Evidence Law as a System of Incentives

Iowa Law Review, Vol. 95, No. 5, 2010

Rutgers School of Law-Newark Research Papers No. 065

50 Pages Posted: 8 Mar 2010  

John Leubsdorf

Rutgers Law School Newark

Date Written: March 8, 2010

Abstract

Evidence law is usually considered ex post, from the standpoint of a judge deciding whether to admit evidence offered by a party. This article examines the law ex ante, considering how it affects the behavior of parties contemplating or conducting litigation. Seen from this perspective, the rules of Evidence give rise to a variety of incentives and disincentives. After discussing the more familiar of these, notably those arising from the adversary system, the article explores many unfamiliar incentives and disincentives affecting the creation, preservation and presentation of evidence. In conclusion, it considers some objections to viewing Evidence law as a system of incentives.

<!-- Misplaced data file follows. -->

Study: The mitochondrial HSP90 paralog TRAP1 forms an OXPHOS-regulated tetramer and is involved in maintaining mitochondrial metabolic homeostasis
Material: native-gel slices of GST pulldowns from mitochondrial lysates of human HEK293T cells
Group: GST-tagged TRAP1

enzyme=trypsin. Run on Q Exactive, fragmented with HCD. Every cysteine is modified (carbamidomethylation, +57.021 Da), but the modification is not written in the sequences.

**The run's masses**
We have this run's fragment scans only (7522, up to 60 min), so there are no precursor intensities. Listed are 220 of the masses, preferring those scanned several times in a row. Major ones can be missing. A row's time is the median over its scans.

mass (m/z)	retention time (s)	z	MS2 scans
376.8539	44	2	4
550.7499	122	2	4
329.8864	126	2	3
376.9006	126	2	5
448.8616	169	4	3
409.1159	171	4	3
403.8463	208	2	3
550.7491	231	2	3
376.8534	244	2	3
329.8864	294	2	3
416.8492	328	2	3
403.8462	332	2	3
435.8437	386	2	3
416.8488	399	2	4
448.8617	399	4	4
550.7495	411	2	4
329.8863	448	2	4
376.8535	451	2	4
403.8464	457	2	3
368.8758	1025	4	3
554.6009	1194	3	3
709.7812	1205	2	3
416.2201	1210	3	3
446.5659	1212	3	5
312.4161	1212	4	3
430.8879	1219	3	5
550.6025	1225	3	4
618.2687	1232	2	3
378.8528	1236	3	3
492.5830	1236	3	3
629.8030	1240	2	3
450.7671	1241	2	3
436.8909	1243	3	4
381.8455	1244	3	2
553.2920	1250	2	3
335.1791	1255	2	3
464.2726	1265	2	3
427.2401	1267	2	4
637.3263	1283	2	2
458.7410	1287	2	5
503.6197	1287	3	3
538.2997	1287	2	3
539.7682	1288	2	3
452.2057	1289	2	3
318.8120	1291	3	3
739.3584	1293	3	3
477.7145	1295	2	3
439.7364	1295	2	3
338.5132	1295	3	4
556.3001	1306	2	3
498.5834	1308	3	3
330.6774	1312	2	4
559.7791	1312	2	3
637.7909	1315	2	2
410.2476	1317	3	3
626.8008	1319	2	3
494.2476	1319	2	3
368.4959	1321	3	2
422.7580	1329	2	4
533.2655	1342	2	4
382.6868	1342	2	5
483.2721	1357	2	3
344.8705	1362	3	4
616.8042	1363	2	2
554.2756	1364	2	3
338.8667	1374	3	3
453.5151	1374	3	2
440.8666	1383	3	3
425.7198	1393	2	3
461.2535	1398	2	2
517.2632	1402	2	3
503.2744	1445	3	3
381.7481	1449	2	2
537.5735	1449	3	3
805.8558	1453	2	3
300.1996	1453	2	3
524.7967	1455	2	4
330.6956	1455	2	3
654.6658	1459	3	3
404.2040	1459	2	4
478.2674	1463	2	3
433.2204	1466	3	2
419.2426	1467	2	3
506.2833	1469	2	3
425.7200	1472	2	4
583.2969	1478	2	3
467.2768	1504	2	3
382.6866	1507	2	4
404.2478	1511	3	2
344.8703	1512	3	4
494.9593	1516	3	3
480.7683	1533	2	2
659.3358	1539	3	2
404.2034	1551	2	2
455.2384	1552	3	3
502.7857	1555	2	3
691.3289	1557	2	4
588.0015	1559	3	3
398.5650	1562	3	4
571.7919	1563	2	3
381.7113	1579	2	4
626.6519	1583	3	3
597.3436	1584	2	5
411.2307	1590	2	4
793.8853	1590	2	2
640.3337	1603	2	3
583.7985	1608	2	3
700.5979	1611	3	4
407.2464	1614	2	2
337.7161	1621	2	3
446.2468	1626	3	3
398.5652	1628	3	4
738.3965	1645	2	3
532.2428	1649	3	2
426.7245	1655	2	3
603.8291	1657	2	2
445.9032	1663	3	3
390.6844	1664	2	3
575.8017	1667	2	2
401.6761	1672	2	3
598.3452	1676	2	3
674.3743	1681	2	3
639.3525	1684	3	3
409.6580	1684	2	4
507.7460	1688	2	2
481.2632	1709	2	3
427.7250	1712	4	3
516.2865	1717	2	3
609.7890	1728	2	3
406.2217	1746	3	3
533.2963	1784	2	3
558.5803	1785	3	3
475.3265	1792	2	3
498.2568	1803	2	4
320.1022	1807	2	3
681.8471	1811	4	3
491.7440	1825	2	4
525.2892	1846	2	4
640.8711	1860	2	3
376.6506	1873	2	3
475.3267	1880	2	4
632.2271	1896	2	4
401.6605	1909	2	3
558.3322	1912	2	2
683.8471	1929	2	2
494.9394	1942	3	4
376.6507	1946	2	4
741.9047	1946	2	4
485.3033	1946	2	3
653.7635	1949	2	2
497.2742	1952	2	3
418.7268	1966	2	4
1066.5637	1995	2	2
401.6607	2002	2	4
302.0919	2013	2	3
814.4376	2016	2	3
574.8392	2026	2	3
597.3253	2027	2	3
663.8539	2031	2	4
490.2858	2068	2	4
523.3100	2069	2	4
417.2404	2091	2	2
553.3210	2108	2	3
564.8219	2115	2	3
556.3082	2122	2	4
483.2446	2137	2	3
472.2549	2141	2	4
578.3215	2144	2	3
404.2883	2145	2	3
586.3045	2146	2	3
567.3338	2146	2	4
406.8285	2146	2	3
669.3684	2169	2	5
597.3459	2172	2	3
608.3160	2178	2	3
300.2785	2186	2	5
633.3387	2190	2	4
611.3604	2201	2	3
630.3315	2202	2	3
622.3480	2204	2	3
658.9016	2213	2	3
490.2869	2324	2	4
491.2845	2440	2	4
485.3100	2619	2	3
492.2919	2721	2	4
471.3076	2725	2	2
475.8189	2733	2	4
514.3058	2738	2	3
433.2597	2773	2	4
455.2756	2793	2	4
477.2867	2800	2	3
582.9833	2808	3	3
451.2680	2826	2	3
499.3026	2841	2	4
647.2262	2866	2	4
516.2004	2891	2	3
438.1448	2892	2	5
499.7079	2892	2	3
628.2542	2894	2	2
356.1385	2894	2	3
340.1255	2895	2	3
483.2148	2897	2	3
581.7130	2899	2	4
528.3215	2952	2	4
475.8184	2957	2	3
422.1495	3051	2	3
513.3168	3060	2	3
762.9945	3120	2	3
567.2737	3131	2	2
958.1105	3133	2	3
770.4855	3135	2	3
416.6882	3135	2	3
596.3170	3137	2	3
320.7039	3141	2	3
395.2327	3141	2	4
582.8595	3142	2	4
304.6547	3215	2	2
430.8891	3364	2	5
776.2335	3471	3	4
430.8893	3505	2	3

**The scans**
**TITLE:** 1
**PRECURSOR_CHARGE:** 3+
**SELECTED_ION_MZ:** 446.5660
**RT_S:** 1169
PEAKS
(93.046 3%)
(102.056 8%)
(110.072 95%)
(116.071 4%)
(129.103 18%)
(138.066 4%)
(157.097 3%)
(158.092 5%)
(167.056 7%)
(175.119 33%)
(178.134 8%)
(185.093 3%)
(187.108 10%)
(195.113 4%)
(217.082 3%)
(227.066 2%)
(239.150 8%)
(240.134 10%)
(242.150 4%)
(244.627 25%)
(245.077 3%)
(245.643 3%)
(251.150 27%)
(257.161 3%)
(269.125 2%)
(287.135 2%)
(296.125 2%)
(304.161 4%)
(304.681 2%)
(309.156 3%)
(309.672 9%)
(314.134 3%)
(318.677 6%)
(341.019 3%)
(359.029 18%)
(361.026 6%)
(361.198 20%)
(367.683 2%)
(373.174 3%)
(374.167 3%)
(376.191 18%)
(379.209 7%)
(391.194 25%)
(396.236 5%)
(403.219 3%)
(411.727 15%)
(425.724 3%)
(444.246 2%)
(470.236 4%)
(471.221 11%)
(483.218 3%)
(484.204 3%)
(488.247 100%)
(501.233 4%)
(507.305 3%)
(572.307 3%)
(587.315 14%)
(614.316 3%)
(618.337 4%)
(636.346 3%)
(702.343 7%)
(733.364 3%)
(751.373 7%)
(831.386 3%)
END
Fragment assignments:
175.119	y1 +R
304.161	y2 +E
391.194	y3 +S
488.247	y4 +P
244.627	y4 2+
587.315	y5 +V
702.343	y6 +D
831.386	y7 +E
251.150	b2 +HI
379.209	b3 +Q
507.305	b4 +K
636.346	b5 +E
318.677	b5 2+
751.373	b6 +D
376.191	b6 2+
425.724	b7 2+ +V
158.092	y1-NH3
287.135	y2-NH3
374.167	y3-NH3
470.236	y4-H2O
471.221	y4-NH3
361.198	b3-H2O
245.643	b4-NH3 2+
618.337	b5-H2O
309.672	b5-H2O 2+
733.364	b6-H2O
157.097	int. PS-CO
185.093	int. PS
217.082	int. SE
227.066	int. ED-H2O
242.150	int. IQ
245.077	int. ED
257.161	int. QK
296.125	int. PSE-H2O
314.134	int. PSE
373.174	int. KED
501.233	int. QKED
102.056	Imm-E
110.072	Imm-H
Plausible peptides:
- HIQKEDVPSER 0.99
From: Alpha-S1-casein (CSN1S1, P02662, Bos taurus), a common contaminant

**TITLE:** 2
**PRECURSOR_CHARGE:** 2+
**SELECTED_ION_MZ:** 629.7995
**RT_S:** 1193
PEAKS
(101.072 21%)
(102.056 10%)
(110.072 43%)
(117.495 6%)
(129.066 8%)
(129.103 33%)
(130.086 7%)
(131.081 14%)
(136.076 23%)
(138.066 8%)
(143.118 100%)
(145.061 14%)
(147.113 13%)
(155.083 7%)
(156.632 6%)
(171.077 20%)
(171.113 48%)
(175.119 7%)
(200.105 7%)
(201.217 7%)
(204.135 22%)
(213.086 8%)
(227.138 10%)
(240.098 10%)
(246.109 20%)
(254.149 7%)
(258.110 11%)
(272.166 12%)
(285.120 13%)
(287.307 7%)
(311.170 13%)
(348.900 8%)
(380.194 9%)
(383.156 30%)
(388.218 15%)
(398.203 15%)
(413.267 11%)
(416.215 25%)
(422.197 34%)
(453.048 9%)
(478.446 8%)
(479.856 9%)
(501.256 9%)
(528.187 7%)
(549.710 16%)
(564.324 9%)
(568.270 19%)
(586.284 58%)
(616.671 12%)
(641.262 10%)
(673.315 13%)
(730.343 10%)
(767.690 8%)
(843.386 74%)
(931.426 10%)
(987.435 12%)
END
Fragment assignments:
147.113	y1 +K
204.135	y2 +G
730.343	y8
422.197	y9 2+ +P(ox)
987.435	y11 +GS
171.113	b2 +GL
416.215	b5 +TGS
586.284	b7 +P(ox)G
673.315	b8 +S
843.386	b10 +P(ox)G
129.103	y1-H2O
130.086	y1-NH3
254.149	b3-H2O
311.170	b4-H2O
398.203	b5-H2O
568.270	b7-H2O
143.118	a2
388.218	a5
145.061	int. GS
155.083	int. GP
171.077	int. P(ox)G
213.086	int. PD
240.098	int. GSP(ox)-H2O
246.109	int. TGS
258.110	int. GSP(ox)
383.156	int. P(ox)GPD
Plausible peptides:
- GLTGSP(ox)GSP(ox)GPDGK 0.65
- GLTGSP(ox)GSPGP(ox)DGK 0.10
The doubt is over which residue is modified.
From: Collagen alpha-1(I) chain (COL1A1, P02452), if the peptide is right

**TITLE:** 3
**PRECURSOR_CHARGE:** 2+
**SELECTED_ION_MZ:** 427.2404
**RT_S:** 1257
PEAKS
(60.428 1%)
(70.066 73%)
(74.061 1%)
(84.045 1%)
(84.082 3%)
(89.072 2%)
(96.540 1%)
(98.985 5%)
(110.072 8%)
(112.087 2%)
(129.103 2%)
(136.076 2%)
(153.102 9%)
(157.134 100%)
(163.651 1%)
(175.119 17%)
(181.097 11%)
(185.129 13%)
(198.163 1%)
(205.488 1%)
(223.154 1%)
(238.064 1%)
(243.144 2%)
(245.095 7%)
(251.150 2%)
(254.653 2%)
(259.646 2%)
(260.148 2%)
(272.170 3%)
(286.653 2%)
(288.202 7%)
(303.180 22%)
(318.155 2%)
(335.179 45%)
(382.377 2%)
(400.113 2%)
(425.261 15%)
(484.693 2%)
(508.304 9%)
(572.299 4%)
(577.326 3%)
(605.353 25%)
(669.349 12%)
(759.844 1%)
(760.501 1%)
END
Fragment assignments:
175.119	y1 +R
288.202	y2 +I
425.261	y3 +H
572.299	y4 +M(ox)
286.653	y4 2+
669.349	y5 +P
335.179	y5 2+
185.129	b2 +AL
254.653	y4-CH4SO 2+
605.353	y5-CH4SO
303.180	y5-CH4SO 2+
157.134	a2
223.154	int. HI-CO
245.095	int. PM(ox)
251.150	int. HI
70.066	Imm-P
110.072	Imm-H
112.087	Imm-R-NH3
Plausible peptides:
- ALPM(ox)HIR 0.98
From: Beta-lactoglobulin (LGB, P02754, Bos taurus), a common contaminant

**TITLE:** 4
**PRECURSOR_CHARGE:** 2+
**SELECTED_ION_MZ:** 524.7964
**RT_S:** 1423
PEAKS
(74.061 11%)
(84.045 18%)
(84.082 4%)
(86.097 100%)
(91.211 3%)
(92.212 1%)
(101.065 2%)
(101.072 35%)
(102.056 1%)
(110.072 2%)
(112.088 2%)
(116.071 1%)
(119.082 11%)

Suggested Citation

Leubsdorf, John, Evidence Law as a System of Incentives (March 8, 2010). Iowa Law Review, Vol. 95, No. 5, 2010; Rutgers School of Law-Newark Research Papers No. 065. Available at SSRN: https://ssrn.com/abstract=1566974

John Leubsdorf (Contact Author)

Rutgers Law School Newark ( email )

NJ
United States
973 353-5273 (Phone)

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